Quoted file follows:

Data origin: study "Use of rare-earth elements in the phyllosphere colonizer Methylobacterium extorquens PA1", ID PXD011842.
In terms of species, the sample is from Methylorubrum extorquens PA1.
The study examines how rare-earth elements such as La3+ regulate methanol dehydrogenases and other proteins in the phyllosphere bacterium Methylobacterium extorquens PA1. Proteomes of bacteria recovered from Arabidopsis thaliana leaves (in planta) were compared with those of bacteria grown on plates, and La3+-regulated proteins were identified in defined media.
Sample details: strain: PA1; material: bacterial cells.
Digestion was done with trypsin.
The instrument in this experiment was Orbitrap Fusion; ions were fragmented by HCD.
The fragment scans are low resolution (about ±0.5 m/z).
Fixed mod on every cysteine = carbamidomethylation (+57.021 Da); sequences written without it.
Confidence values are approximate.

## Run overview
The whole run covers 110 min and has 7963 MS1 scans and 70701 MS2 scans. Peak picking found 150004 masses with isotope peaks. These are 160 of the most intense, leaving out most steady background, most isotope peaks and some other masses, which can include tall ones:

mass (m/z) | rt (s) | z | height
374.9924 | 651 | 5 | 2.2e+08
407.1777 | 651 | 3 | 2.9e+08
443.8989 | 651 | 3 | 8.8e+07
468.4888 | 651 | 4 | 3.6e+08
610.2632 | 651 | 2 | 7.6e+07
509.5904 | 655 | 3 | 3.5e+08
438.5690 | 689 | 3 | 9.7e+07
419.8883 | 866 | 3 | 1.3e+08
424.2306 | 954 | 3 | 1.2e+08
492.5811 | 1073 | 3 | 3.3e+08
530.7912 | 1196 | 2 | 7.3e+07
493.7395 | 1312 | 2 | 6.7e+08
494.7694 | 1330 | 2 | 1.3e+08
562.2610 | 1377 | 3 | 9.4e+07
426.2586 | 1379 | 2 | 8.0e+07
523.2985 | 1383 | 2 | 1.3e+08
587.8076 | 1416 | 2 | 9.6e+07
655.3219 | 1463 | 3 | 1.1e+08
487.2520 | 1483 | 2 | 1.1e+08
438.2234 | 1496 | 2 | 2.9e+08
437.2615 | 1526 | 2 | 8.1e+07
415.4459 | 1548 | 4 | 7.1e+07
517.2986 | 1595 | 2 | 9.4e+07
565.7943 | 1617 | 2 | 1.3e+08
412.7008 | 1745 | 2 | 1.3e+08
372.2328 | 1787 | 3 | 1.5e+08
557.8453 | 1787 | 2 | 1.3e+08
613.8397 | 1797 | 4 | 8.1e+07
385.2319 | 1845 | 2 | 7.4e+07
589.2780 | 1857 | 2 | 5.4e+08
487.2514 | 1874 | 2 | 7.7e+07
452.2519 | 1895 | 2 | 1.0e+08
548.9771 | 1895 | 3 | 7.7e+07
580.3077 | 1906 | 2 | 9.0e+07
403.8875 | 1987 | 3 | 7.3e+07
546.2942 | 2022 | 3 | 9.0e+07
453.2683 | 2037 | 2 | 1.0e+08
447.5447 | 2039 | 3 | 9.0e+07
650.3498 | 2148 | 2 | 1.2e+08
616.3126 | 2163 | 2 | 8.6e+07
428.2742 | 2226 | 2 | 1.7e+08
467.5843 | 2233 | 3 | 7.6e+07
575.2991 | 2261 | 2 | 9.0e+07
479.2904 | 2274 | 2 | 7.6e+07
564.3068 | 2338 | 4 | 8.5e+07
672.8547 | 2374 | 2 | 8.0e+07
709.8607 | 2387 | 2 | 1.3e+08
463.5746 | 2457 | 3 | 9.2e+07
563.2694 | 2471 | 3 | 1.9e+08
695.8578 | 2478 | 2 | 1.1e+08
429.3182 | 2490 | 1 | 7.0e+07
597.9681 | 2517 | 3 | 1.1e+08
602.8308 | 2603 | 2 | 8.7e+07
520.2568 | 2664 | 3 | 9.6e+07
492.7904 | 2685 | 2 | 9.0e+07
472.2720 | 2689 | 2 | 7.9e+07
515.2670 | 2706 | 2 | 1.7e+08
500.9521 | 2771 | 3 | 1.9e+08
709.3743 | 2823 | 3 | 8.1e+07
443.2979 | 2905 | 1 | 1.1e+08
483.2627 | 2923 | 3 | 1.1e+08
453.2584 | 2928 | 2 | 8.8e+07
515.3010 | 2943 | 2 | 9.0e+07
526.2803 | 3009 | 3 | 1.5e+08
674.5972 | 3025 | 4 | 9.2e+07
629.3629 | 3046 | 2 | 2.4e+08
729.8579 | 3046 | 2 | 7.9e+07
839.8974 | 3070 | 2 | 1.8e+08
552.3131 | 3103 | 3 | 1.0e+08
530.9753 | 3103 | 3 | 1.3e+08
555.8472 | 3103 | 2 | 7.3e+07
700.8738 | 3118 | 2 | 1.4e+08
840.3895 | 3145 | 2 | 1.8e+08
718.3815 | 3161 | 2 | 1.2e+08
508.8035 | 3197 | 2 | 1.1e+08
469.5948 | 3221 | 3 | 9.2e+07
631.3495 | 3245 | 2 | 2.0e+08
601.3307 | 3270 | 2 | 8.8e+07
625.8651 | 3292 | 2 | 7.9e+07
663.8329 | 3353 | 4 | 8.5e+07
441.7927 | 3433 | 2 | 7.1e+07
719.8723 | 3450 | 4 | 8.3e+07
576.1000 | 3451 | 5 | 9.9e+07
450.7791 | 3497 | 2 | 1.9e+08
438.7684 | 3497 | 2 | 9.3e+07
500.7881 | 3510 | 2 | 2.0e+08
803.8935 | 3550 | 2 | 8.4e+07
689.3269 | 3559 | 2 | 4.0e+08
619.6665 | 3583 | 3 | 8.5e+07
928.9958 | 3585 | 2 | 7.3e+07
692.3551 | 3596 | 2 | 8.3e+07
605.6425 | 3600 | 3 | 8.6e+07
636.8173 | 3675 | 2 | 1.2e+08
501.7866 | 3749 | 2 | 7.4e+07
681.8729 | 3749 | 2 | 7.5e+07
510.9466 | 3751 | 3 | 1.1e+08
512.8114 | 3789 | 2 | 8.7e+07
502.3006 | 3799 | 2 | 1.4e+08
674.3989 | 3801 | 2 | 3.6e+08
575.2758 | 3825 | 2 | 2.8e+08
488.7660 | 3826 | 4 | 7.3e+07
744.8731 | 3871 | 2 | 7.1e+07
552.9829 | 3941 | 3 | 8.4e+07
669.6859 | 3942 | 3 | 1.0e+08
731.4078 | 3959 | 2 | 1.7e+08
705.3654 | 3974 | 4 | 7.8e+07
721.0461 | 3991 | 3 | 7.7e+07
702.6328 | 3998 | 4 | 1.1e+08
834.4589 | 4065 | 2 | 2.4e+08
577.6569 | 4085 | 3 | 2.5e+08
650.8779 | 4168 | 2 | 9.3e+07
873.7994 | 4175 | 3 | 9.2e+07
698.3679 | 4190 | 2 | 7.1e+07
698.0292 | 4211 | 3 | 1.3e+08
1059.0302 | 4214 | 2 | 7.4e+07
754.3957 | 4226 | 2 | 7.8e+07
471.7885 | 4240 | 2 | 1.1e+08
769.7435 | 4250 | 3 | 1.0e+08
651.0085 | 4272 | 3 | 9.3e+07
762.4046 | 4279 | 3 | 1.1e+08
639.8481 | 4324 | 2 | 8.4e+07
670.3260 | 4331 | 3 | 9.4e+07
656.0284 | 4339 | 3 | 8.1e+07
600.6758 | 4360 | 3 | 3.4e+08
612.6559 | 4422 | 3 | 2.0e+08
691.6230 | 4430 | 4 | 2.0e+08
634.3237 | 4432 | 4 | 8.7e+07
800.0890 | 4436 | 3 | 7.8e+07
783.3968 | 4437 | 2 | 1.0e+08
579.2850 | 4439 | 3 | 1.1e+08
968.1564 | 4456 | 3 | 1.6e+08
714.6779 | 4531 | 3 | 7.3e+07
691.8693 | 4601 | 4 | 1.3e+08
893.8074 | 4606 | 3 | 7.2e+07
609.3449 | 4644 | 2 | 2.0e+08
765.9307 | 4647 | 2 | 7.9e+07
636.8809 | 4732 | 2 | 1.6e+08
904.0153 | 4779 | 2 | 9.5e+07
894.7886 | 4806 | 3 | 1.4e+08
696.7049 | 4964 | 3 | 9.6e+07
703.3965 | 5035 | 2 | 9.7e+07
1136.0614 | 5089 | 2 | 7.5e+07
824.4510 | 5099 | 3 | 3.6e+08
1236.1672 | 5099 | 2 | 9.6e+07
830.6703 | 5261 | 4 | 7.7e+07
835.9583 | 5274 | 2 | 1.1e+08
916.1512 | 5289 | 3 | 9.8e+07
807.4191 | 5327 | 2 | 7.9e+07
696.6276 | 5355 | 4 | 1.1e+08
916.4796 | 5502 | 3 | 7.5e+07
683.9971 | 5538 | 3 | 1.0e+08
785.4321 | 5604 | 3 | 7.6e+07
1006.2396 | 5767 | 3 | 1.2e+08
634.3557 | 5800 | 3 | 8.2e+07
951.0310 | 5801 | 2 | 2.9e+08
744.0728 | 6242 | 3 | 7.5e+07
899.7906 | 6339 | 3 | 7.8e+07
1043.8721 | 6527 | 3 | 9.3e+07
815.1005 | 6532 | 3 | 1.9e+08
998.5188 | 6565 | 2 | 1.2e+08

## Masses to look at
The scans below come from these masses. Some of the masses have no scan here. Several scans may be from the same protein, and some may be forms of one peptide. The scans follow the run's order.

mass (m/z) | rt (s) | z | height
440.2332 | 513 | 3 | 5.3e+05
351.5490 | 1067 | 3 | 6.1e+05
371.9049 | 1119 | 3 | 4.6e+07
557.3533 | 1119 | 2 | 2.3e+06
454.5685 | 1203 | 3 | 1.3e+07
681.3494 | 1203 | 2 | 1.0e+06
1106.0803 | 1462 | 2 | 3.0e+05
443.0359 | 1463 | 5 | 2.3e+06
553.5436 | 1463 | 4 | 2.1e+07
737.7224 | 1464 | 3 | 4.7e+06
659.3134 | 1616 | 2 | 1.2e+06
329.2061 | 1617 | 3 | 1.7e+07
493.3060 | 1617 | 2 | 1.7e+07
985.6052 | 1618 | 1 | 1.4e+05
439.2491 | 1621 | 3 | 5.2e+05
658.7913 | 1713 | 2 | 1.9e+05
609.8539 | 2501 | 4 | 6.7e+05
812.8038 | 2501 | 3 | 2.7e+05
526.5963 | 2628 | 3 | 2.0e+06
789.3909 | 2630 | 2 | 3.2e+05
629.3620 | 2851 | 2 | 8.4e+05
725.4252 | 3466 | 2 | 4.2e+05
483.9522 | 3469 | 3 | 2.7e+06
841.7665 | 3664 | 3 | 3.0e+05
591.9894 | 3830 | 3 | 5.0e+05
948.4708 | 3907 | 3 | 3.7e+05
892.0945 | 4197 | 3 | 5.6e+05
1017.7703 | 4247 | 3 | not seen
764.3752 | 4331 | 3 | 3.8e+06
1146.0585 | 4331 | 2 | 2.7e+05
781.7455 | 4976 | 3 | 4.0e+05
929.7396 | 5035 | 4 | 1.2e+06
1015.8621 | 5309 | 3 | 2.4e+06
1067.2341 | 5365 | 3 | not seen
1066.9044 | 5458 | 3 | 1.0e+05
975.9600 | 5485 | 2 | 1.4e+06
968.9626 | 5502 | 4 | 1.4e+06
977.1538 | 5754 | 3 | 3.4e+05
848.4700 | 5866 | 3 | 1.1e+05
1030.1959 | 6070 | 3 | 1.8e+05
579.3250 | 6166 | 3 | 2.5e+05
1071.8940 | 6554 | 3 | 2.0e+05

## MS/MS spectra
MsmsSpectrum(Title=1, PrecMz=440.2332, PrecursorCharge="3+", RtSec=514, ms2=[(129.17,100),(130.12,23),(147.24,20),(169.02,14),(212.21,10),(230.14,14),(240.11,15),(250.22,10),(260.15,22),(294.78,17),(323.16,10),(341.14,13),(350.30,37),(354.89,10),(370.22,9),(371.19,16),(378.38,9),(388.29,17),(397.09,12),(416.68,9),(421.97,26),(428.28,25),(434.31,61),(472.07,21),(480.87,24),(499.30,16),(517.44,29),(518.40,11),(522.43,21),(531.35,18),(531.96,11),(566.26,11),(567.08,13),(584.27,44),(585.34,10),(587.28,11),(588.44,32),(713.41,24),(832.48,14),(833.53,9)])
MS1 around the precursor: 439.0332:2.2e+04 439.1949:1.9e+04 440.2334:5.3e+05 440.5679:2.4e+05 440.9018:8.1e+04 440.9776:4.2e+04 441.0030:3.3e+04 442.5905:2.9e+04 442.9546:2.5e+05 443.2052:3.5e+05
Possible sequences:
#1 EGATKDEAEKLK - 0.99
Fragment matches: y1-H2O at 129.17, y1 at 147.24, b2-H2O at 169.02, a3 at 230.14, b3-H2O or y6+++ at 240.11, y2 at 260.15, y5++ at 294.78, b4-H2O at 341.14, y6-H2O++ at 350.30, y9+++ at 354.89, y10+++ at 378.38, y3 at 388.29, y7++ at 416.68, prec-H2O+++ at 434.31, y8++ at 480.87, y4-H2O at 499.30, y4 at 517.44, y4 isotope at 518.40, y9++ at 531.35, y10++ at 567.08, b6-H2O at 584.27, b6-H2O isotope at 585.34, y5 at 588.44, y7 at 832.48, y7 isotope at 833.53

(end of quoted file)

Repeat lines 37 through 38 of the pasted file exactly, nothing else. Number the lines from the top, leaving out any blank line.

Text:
412.7008 | 1745 | 2 | 1.3e+08
372.2328 | 1787 | 3 | 1.5e+08